Micro-Transactions: Why They’re Here to Stay

With the recent outcry over loot boxes and gambling in many AAA games, it’s time to take a good look at another problematic sector of the industry: micro-transactions

Look, after the horrid release of Star Wars Battlefront 2, it’s no wonder that we find ourselves forced to assess the way game developers go about monetizing their products. Over the last decade, industrious devs have experimented with all sorts of different ways to increase the spending of their consumer.

Now that they’ve overstepped their bounds, massive publishers will undoubtedly be forced to let business practices like loot box gambling drift off into oblivion, but some other forms of monetization are certainly here to say. That’s right, our old friend Microtransactions has set up shop permanently on our gaming sofa.

Unlike the randomness of loot boxes, microtransactions operate solely on the practice that you get precisely what you pay for. The kick, however, comes with how these infinitesimal transactions stack up over time. It’s not just the product that is small and has a fleeting impact on one’s gameplay, it’s the very nature of the purchase amount itself.

With the appearance of a pittance being forked over, players can easily lose control over how much they’re spending – which is precisely where the company wants them to be: continually forking over money in a product they had to pay to get access to in the first place. The tactic works, and it works far too well – just check it out:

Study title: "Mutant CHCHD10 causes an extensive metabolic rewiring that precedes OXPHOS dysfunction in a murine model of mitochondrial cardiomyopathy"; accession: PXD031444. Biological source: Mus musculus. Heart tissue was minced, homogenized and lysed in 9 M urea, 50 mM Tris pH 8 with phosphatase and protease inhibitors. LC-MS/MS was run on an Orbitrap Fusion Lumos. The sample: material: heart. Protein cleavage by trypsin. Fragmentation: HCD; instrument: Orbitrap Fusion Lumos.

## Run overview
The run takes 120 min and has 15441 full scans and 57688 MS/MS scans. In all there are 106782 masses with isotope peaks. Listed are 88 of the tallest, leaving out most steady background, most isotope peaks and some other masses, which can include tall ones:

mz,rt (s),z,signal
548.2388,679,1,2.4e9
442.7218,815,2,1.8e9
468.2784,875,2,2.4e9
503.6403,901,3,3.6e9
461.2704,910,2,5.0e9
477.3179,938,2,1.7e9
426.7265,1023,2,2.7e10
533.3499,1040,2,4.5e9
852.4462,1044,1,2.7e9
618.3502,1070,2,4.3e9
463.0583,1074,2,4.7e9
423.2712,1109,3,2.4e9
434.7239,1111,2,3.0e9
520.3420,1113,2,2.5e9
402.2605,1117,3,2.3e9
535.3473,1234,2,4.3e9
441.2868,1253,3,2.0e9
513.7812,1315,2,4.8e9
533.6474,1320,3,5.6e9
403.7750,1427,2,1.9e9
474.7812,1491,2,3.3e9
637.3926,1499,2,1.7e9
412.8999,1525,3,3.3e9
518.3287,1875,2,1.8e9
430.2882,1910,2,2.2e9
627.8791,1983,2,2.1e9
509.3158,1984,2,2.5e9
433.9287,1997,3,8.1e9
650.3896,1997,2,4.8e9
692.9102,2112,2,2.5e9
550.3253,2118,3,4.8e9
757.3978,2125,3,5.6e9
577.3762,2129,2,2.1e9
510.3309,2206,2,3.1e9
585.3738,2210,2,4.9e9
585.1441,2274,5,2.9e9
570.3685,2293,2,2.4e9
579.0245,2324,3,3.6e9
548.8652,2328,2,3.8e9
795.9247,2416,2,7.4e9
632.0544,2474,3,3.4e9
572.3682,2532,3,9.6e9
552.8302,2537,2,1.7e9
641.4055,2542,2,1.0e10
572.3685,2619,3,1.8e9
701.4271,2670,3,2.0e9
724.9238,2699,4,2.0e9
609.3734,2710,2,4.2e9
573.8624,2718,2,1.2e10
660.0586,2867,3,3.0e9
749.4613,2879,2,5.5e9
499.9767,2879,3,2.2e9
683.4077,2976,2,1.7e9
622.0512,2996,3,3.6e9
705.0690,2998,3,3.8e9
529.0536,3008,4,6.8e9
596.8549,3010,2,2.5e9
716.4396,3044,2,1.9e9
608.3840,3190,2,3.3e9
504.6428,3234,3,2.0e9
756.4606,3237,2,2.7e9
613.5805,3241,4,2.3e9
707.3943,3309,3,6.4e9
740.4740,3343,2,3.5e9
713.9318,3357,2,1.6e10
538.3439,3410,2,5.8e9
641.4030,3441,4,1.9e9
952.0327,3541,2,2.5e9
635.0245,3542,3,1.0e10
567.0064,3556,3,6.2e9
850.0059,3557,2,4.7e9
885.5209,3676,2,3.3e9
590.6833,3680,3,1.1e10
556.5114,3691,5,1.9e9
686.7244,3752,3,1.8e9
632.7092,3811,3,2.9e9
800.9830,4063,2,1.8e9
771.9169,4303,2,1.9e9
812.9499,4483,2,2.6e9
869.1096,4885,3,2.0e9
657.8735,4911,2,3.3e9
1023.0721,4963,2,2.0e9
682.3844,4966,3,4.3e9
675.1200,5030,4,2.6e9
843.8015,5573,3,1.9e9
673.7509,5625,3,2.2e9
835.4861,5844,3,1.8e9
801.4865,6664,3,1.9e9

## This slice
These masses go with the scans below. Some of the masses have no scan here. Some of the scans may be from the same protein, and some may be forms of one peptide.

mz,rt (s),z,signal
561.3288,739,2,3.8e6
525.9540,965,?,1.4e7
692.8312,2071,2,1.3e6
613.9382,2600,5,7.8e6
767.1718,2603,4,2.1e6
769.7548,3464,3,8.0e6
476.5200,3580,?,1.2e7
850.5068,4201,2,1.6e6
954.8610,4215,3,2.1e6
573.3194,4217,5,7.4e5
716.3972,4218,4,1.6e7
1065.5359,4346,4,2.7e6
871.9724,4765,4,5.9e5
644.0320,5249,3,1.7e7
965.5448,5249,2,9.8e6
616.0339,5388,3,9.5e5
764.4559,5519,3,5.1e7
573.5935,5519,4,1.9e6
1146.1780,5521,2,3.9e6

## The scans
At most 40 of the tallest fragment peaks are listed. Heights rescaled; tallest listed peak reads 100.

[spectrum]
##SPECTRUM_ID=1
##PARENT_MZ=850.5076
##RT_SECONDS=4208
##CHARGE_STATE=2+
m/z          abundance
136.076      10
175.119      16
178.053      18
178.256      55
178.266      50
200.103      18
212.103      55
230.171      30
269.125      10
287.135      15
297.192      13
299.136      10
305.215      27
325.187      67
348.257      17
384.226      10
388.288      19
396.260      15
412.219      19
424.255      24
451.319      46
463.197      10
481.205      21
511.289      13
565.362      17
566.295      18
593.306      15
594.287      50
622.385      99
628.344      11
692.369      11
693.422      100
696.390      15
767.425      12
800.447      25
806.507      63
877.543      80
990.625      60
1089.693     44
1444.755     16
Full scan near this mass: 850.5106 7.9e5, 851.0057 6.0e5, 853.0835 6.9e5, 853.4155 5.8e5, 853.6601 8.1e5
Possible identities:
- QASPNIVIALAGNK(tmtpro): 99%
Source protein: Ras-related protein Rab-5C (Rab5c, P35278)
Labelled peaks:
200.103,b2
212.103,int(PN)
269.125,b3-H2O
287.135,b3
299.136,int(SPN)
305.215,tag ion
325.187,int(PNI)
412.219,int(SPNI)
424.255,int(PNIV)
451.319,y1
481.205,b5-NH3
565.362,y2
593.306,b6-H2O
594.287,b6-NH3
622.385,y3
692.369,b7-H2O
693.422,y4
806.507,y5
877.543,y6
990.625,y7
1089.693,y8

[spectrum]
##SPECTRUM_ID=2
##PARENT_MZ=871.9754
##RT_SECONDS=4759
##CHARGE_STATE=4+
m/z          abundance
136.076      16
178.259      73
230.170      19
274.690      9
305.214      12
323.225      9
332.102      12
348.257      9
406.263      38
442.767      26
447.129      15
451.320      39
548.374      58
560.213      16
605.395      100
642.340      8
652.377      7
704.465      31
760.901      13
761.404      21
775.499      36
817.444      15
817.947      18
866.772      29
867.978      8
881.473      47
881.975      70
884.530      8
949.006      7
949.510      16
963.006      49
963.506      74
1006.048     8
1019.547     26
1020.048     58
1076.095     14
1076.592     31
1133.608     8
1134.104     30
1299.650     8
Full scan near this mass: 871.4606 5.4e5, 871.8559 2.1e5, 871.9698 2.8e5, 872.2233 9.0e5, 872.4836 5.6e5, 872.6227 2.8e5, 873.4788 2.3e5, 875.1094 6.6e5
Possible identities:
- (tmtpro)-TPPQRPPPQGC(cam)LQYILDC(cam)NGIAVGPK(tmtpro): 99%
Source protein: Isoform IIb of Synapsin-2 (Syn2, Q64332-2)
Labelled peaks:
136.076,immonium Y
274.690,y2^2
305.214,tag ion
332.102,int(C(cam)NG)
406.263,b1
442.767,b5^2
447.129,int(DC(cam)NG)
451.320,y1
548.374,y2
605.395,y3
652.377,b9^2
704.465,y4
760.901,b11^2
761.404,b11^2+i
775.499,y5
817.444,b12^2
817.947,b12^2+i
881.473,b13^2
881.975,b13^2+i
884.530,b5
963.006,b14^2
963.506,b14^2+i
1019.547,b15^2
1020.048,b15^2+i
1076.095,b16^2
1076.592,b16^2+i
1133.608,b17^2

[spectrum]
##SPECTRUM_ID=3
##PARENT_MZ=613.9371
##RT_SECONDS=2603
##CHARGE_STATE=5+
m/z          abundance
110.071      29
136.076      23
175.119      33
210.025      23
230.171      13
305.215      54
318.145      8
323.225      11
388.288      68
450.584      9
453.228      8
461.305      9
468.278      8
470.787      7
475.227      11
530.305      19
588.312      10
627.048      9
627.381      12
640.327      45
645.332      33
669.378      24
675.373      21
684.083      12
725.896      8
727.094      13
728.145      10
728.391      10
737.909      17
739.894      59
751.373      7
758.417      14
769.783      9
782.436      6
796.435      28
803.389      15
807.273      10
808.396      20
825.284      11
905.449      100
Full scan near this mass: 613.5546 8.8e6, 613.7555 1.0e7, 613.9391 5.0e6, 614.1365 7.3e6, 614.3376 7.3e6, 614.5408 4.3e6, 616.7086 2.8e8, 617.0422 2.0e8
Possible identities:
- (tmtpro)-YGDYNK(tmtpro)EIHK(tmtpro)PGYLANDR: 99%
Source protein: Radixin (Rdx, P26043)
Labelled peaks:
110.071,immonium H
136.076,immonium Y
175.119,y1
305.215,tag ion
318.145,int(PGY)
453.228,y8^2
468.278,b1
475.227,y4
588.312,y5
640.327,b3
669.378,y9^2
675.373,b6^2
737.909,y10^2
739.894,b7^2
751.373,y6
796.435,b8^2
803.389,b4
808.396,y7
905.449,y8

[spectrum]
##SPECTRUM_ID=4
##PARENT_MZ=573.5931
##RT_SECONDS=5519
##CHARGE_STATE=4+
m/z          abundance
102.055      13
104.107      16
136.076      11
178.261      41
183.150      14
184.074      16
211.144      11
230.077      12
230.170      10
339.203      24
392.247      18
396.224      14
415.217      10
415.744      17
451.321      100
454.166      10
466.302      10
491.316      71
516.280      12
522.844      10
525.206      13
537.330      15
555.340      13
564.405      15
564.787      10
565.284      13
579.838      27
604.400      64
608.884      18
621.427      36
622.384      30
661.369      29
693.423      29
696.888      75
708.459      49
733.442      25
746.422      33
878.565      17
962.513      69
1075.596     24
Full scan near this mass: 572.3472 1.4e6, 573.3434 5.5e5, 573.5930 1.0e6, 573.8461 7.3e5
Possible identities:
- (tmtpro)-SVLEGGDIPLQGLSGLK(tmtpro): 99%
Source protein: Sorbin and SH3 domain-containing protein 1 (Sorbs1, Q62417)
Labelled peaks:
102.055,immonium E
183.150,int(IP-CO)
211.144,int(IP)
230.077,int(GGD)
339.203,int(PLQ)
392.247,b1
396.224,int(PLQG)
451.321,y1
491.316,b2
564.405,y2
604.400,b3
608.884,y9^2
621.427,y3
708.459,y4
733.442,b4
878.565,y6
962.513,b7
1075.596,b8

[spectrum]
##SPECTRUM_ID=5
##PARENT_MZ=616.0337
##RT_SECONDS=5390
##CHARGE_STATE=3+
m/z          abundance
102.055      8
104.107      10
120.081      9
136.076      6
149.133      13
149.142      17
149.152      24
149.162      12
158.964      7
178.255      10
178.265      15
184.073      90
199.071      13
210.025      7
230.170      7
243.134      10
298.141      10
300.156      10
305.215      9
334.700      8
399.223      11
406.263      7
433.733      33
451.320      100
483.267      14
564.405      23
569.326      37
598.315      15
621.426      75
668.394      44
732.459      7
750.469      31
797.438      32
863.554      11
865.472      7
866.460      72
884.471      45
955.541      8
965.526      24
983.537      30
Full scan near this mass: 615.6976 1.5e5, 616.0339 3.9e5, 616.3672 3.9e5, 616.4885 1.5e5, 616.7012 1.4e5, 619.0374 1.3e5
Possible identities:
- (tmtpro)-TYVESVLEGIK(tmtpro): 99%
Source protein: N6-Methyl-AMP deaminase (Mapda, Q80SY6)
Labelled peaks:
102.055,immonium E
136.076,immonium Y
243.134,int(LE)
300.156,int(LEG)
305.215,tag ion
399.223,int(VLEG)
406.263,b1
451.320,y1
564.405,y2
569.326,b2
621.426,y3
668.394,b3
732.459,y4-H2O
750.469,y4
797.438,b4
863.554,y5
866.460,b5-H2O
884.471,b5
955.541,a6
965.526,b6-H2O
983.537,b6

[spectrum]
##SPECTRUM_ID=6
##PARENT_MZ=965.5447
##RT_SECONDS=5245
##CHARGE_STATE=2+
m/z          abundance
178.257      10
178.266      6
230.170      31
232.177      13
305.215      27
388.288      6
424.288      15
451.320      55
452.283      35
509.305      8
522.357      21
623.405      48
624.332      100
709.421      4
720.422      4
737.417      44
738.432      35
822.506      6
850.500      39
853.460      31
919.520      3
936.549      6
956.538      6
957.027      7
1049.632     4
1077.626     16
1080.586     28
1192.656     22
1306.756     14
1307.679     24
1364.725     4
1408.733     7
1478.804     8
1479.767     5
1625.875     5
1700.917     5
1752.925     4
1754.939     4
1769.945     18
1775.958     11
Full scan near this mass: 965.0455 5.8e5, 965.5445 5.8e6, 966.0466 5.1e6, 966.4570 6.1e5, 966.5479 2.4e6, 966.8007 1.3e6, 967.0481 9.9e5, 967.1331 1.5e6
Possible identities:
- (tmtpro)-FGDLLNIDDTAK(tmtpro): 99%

The fact that a Bejeweled clone like Puzzles and Dragons can rake in billions in revenue is less of an indicator and more of a volcano erupting, signifying developers and investors that this is where the real money is made. And let’s face it folks, by the sheer fact that all costs and acquisitions are disclosed up front in many microtransaction cases, there doesn’t seem to be a legal precedent that can be set to prevent such aggressive marketing techniques.

And so, the wheel continues to turn. Developers continue to find new ways of monetizing their products, and consumers continue to complain but fork over their hard-earned cash day after day. Let’s be clear here: there’s nothing wrong with wanting to support a developer, but there’s a stark difference between shelling out a couple of extra bucks on your favorite title and feeling outright compelled to spend more money to be competitive.

There is still a chance that things will change, however. Perhaps once companies realize that consumers are willing to pay a premium for a fully-fledged product as opposed to one that is delivered piecemeal over the course of several months, we can curb the greed that certain players in the industry have cultivated into a new business mantra and get back to what really matters  – good, ol’ fashioned gamin’.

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